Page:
But one of them, Erven Park of Kelso, said he has "1,600 names in the card file" of his publication, Catholic Truth, which he sends to several Vatican offices and to the more than 300 U.S. bishops. "But numbers have nothing to do with the issue," Park said. "If 99 percent back the archbishop, then 99 percent would be wrong."

Park, who said he has never met or talked with Hunthausen, accuses the prelate in a current issue of his journal of "mendacity and betrayal" and of advocating "the condemned heresy of 'Modernism.' "

Park denies that Vatican II made sweeping changes in the Catholic Church. "There is one church before Vatican II, and there is one church now."

Another Hunthausen critic, William Gaffney, said, "I believe with a passion that he has not been fully faithful to the Catholic faith."

Gaffney, a retired lawyer who says he has written the pope often about what he views as lapses in Seattle, said Hunthausen is "a very benevolent man" but has "listened to the wrong people" and "does not accept the moral absolutes the church teaches on birth control, sodomy and fornication."

He charges that Hunthausen "takes the position that if a Catholic thinks birth control is okay for him, then he can go ahead and do it. And that's wrong, wrong, wrong."

Gaffney is particularly upset by the weekly mass in Seattle attended largely by gay men and lesbians. "They have no right to be there. And I hope they get kicked the hell out of there."

Apologizing for his language, Gaffney added, "I'm pretty hot about this. Some people are going to hell about these teachings."

Hunthausen's decision not to prohibit altar girls also disturbs Gaffney. Church law prohibits girls from filling this role. But U.S. bishops are awaiting an answer to their petition to relax the rule. "If he's going to encourage girls serving mass, that fosters the kind of rebellion that leads to women demanding ordination," Gaffney said, adding that the pope "believes it is the will of Christ that women not be ordained priests."

Even though Hunthausen has been largely out of the picture for the past six weeks after his prostate surgery, church leaders here said right-wing criticism has escalated since his censure. "It's played into that mentality {of the orthodox critics} that 'we've won,' " Chancellor Ryan said.

Hunthausen holds a graduate degree from Notre Dame in chemistry, which he taught at a small Catholic college in Montana before he was made bishop of Helena in 1962. He lives in two rooms of the yellow brick rectory of the cathedral. He shares the modest three-story house with the cathedral priests. Its basement is a soup kitchen.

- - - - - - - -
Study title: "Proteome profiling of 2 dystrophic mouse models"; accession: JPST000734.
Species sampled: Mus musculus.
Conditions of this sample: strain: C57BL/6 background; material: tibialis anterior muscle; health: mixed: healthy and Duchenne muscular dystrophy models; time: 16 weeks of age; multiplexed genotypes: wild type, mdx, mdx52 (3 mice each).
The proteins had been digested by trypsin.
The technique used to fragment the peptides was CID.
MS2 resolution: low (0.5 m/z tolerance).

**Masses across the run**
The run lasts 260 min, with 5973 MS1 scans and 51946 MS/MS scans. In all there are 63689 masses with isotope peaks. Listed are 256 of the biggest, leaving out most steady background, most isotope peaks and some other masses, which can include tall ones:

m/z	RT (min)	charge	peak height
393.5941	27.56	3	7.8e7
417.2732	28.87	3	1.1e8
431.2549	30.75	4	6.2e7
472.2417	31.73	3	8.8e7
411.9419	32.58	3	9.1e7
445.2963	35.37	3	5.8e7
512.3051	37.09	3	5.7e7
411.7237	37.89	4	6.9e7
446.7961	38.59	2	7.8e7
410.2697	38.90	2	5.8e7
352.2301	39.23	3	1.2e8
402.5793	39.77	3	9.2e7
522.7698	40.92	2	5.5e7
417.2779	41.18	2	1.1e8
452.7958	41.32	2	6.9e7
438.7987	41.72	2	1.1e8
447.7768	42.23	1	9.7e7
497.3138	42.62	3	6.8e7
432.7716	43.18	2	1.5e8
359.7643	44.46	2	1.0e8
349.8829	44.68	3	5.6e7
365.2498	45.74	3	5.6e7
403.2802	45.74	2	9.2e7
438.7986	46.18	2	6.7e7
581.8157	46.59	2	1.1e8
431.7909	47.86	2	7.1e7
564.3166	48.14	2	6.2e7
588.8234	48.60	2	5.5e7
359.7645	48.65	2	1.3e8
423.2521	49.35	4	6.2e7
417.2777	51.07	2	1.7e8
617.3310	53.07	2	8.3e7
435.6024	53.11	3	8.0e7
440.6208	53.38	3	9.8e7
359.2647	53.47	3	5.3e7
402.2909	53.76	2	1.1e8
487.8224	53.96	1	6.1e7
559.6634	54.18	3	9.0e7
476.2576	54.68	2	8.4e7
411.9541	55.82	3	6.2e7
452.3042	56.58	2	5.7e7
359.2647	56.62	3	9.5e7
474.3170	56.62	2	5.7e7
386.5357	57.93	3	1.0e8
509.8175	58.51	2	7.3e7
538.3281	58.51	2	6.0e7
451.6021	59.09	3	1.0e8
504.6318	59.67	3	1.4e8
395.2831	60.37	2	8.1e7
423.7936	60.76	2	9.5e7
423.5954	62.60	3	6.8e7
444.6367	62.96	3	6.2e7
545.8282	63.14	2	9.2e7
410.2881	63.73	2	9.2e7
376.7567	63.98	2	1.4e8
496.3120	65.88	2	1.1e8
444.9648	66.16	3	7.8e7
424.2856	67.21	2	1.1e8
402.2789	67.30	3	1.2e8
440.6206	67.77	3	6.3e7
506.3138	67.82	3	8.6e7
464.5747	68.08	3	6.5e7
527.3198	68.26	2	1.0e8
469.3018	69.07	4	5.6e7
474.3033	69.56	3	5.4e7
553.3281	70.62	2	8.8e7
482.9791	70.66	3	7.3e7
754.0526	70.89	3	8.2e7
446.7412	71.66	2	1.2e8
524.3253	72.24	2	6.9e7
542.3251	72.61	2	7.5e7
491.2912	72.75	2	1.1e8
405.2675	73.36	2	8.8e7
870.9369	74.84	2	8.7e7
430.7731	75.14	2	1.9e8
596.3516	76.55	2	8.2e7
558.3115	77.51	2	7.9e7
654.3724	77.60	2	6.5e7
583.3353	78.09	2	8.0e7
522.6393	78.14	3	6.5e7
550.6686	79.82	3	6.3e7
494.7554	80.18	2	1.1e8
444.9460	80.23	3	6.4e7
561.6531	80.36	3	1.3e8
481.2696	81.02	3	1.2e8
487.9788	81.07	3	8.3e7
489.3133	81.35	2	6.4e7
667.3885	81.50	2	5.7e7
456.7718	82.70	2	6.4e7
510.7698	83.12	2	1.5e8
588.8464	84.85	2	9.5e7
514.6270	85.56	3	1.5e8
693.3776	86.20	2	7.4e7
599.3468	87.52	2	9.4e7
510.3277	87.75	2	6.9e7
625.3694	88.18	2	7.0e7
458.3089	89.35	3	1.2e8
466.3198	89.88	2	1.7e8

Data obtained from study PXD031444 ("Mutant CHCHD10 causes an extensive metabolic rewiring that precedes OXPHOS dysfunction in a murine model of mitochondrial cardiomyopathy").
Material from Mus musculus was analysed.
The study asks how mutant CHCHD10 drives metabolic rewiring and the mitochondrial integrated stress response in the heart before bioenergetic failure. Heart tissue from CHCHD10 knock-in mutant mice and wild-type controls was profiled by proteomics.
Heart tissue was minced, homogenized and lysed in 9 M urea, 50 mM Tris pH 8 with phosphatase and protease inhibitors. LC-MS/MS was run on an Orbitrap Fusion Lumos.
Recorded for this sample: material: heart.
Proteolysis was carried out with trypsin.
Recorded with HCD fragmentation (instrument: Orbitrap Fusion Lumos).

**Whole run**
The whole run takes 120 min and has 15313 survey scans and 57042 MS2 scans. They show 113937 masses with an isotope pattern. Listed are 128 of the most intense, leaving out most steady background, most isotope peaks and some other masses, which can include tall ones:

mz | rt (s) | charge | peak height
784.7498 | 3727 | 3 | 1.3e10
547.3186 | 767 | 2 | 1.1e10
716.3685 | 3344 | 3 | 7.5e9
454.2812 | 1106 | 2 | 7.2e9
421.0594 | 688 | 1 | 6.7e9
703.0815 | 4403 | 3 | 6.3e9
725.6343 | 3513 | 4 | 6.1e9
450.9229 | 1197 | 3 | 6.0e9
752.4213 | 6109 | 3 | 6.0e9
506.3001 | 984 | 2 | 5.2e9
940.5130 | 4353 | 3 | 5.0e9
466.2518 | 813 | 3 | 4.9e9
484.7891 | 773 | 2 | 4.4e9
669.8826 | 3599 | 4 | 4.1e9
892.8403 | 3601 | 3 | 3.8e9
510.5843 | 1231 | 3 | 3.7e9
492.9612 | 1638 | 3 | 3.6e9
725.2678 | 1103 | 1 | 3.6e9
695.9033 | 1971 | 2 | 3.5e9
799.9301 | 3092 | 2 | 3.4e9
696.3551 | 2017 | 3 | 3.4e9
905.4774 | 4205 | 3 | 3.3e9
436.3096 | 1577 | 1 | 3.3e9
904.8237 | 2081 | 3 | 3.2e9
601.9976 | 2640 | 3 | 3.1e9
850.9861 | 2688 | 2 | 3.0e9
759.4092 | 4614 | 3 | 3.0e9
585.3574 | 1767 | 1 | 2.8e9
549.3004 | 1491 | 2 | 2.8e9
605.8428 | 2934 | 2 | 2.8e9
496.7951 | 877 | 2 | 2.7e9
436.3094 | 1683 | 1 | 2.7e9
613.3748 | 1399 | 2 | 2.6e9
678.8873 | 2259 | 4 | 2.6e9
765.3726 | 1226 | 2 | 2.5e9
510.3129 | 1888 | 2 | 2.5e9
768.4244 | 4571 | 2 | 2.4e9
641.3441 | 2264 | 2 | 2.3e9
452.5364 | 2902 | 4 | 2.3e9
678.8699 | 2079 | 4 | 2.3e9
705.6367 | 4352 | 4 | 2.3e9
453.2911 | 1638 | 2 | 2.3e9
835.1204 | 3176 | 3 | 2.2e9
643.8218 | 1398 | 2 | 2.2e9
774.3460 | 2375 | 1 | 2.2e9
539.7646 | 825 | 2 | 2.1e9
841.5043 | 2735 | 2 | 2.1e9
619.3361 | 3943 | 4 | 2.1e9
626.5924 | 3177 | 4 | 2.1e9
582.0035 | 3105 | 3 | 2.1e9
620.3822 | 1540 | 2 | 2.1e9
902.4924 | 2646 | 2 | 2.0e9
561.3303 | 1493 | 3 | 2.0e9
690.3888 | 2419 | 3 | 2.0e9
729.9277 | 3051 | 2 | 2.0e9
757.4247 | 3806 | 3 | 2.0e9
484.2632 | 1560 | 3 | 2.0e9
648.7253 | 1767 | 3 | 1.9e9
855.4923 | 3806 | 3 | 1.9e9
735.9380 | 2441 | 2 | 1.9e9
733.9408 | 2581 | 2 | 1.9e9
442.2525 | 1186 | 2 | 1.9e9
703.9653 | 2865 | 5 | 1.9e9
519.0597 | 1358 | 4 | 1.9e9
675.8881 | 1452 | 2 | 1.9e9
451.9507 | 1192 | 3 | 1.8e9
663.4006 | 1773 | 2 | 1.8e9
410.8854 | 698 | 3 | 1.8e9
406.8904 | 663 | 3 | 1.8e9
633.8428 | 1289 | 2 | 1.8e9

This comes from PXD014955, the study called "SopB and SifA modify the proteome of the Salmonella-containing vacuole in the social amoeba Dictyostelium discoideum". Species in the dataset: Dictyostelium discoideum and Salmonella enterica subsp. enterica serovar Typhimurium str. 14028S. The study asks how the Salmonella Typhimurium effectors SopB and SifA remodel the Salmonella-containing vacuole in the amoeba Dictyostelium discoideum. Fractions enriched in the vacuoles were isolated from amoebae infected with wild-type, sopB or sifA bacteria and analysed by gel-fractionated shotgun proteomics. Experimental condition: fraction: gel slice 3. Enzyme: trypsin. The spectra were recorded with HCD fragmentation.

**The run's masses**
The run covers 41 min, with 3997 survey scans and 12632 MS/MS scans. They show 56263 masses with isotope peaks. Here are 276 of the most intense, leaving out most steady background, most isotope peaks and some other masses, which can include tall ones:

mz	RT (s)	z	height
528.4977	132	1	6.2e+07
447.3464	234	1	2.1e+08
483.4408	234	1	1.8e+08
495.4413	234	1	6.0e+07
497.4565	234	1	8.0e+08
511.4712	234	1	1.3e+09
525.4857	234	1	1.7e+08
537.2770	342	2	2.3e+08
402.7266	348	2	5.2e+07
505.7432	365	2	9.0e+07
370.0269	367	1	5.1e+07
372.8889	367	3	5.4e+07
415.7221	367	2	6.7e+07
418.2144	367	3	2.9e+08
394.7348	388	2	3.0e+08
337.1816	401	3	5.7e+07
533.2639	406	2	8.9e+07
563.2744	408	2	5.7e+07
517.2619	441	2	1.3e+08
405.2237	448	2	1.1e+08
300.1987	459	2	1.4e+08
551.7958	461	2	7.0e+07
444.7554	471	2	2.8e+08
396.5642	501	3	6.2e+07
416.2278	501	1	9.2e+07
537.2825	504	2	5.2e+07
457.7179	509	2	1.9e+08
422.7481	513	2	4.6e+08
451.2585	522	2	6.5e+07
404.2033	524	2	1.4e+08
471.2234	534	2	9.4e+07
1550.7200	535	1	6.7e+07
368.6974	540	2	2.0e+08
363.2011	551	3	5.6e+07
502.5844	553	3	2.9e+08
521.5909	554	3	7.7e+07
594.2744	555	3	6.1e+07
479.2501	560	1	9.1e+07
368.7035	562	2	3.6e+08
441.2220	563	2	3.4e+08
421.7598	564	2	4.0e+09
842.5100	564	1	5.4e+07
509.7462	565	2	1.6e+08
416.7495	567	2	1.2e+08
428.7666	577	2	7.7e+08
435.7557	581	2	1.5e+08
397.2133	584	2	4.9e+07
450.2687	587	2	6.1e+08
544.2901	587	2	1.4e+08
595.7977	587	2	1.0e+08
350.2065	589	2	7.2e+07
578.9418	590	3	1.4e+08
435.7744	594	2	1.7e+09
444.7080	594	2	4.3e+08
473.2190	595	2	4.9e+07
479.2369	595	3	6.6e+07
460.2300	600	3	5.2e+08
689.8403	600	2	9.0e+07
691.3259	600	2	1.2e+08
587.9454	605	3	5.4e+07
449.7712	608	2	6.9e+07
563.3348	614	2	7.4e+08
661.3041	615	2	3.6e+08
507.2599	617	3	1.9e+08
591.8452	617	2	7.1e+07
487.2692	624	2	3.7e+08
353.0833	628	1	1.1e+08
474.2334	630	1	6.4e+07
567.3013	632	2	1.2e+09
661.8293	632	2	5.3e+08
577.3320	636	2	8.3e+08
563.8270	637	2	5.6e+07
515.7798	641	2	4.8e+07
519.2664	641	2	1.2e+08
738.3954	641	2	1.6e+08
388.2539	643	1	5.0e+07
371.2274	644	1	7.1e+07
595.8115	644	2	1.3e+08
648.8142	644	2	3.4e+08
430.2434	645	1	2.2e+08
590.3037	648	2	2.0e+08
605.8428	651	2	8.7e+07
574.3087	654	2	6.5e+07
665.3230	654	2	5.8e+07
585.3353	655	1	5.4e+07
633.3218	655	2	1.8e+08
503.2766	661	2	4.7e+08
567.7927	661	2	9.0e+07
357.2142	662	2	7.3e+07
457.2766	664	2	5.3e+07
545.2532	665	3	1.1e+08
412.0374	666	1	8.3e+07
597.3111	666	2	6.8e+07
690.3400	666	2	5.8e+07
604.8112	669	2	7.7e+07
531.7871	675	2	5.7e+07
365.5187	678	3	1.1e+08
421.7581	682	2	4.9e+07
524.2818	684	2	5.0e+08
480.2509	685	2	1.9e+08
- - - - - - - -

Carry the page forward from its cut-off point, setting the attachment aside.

His life style is more modest than the regal life style traditionally associated with archbishops. His salary is $850 a month, the same as any priest of the diocese with his years of service. He drives himself around the area in a 1985 Chevrolet owned by the archdiocese. He shares a secretary with Ryan.

One of the Vatican's criticisms of Hunthausen is that he is "lacking the firmness necessary to govern the archdiocese." This charge particularly nettles Ryan, Hunthausen's chancellor for 10 years. He maintains the archbishop is "a good administrator." The criticism, he said, "maybe comes from old expectations of how a bishop administers, in a take-charge style."

The archbishop, Ryan continued, "is certainly not one to play church politics" -- a trait some say may have contributed to his plight.

"The strongest theme of this man's life is his immense reverence for human persons. He wants to know, to listen to them. And he tends always to think the best of them," Ryan said.

Most of the more than 350 priests in the archdiocese appear to support Hunthausen. "We feel like we are being bludgeoned and beaten and battered by Rome, with him," said the Rev. Ibar Lynch of St. Thomas Church in south Seattle.

Last November, Hunthausen's fellow U.S. bishops turned down his request to intervene formally on his behalf but said they would do what they could. There are vague reports of behind-the-scenes discussions by high church officials.

"It's as frustrating as trying to figure out who ran Irangate," said Sister Kathleen Pruitt, one of about 30 members of Concerned Catholics, a group formed to rebut criticism of Hunthausen.

Earlier this month the group planned a 72-hour fast and vigil at the cathedral. But Hunthausen, convalescing from surgery, asked them not to. "He was concerned that it might be counterproductive," Pruitt said.

Things are quiet now, but it is "the sense of quiet before the eye of the storm," said the Rev. Joseph Kramis of St. Theresa's Church in Federal Way. "There's always the sense, 'Is there going to be a crackdown; is there going to be something happening?' "

The censure of Hunthausen has had a chilling effect on priests in the archdiocese, Kramis said. "The sense of openness that we're accustomed to" has been replaced by "a sense of guardedness. We don't want to do anything to upset the apple cart . . . . There's a sense that the ax might fall."